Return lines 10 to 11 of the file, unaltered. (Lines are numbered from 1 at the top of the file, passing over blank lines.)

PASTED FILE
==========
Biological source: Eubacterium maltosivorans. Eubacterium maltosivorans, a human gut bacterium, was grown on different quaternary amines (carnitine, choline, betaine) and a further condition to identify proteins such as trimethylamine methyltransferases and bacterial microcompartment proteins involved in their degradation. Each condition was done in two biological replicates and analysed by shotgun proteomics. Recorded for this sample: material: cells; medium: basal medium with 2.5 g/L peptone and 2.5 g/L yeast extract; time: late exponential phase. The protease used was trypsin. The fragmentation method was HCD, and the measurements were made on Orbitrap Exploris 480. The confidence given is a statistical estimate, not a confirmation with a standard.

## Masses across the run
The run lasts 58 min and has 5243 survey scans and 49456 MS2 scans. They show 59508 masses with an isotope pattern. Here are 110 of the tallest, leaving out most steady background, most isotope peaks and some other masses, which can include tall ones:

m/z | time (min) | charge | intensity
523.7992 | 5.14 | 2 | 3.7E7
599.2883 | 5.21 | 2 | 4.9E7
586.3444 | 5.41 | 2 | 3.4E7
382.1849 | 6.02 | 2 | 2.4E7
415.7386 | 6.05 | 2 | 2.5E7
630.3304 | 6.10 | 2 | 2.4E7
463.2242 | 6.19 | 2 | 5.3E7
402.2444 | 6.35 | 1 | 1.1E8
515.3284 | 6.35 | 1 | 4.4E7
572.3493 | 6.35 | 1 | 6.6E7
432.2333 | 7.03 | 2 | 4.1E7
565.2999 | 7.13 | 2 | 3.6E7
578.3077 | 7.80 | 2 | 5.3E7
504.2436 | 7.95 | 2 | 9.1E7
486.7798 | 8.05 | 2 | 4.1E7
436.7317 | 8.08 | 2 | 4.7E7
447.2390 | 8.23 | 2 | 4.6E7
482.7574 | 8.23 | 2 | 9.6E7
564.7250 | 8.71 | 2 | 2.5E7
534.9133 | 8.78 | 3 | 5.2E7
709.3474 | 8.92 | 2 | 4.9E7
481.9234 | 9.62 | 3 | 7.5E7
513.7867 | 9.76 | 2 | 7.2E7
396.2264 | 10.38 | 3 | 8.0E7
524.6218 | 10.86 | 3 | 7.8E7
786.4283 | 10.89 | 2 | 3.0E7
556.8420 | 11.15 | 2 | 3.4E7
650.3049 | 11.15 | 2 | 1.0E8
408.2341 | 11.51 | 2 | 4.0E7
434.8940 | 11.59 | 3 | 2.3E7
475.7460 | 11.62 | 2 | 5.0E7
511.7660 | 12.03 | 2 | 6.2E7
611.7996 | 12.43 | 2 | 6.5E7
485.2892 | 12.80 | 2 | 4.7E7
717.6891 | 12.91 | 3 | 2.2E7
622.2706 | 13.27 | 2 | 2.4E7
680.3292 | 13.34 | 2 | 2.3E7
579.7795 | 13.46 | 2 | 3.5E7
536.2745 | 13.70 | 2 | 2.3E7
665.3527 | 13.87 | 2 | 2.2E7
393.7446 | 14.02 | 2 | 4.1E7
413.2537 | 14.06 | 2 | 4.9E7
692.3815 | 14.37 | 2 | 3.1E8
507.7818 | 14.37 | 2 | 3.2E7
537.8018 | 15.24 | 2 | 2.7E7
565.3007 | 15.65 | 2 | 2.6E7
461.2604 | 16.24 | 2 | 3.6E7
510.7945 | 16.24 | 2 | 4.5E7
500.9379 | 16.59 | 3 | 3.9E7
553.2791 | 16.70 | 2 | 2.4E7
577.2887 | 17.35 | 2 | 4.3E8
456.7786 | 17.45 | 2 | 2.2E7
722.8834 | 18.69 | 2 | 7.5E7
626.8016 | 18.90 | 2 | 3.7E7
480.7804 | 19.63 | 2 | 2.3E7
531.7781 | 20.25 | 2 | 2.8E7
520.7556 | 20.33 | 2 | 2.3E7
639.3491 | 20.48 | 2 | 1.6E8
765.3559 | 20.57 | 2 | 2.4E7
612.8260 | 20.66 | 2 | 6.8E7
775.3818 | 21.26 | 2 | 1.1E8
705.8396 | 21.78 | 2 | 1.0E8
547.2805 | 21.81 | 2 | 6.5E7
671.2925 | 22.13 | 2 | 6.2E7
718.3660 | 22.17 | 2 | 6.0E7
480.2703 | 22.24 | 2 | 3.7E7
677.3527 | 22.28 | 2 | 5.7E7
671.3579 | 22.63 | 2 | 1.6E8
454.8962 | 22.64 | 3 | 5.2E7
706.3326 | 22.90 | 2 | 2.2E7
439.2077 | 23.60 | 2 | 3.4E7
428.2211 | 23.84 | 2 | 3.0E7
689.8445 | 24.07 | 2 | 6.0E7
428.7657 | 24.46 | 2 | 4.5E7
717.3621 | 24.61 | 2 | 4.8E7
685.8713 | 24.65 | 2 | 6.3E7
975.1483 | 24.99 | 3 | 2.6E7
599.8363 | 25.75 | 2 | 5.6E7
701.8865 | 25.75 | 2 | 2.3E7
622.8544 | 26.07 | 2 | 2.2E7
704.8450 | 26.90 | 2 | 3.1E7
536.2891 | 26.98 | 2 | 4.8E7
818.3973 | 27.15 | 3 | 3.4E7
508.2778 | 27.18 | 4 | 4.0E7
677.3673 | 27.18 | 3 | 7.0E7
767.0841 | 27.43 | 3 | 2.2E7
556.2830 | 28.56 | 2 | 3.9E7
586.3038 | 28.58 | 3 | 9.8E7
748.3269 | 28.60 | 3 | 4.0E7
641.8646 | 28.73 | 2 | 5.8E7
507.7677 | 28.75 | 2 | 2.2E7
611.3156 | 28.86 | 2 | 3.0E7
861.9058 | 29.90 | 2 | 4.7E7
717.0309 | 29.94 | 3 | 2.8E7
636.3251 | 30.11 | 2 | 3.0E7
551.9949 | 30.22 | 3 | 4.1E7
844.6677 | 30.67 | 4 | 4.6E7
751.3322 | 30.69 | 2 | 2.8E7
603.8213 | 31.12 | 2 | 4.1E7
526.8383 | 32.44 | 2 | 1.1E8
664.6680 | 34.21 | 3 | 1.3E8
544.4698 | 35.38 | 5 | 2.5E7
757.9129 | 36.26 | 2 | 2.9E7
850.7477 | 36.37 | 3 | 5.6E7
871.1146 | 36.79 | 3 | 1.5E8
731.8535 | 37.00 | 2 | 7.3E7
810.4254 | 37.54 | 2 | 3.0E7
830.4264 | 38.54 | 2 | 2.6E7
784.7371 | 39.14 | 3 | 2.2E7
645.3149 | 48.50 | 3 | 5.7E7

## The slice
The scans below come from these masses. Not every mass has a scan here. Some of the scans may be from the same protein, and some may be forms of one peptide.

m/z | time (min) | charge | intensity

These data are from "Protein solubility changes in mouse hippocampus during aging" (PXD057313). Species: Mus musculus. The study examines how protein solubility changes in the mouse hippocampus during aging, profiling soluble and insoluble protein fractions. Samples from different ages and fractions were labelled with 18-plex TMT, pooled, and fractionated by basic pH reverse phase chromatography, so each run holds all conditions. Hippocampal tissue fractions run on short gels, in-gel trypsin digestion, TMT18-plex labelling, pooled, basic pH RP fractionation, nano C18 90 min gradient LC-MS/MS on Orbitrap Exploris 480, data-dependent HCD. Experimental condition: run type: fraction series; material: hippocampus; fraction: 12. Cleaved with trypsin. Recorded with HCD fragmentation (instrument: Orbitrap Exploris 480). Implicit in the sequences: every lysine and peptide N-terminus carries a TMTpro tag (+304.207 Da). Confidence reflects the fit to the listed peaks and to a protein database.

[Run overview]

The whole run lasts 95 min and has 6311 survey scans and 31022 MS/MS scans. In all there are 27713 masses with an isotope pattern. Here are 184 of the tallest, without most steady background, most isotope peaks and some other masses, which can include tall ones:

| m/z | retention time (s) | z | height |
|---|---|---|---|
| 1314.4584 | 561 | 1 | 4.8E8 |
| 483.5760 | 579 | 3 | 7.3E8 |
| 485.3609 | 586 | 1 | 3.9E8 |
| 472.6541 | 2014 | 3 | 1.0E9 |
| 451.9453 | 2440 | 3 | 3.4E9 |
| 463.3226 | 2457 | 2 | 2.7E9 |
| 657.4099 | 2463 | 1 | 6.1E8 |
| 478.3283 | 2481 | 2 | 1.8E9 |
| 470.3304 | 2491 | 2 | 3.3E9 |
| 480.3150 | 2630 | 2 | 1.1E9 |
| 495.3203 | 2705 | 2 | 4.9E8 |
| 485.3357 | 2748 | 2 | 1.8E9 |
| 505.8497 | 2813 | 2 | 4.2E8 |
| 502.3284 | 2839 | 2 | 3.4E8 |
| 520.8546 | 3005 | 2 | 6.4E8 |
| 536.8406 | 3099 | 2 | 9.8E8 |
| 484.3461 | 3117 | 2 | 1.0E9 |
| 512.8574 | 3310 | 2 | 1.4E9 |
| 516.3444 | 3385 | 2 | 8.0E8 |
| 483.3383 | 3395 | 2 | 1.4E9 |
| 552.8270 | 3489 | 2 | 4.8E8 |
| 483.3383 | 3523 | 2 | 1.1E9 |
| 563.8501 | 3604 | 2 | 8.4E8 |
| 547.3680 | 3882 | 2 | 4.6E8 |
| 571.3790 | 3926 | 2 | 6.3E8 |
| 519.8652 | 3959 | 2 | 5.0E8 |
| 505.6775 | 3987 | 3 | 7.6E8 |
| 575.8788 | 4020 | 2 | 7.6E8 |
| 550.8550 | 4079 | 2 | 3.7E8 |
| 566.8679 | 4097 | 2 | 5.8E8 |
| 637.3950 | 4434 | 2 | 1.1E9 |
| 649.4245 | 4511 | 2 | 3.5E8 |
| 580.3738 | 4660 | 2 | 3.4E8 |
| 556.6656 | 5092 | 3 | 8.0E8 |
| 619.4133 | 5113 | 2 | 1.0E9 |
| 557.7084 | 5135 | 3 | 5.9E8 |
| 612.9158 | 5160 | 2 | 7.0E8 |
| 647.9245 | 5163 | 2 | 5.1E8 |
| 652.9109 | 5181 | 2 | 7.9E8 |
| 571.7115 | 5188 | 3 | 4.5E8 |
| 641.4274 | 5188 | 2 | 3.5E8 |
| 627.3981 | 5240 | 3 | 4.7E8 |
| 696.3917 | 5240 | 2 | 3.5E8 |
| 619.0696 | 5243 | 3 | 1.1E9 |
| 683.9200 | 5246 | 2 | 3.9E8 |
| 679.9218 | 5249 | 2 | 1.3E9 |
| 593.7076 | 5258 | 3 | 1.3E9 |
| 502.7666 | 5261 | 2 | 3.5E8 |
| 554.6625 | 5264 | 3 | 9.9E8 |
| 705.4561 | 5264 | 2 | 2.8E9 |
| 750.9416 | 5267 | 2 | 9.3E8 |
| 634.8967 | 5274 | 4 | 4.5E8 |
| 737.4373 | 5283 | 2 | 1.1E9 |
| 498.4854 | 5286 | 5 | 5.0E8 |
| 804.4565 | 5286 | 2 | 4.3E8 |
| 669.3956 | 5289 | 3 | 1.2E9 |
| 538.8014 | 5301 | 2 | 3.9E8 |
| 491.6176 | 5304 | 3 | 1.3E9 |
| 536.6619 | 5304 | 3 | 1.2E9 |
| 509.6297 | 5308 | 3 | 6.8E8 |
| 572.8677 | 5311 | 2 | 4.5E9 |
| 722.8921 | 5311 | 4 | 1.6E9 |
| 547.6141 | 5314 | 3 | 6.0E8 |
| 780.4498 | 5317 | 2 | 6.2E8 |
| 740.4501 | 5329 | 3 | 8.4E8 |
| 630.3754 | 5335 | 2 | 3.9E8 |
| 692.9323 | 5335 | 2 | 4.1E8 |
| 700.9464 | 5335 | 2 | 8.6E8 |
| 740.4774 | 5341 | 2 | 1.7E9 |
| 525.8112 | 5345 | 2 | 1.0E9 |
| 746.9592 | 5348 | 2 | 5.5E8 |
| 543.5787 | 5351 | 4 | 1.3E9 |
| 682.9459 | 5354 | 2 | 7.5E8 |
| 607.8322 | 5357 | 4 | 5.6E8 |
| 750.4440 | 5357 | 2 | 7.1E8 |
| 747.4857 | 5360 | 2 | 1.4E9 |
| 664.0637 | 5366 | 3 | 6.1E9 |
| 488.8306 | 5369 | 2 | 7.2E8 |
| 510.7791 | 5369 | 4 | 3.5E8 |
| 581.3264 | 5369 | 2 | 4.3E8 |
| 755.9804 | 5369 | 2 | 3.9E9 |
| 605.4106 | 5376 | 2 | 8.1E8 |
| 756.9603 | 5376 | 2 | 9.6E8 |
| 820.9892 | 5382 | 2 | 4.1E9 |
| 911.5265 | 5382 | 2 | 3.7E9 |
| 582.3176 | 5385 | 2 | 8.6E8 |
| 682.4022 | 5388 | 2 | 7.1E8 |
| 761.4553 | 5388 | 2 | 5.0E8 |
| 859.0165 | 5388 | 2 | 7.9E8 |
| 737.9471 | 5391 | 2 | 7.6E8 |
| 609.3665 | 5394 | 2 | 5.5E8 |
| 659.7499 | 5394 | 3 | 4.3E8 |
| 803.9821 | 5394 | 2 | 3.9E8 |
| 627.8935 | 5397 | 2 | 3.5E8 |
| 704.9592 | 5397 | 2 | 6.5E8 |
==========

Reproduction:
630.3304 | 6.10 | 2 | 2.4E7
463.2242 | 6.19 | 2 | 5.3E7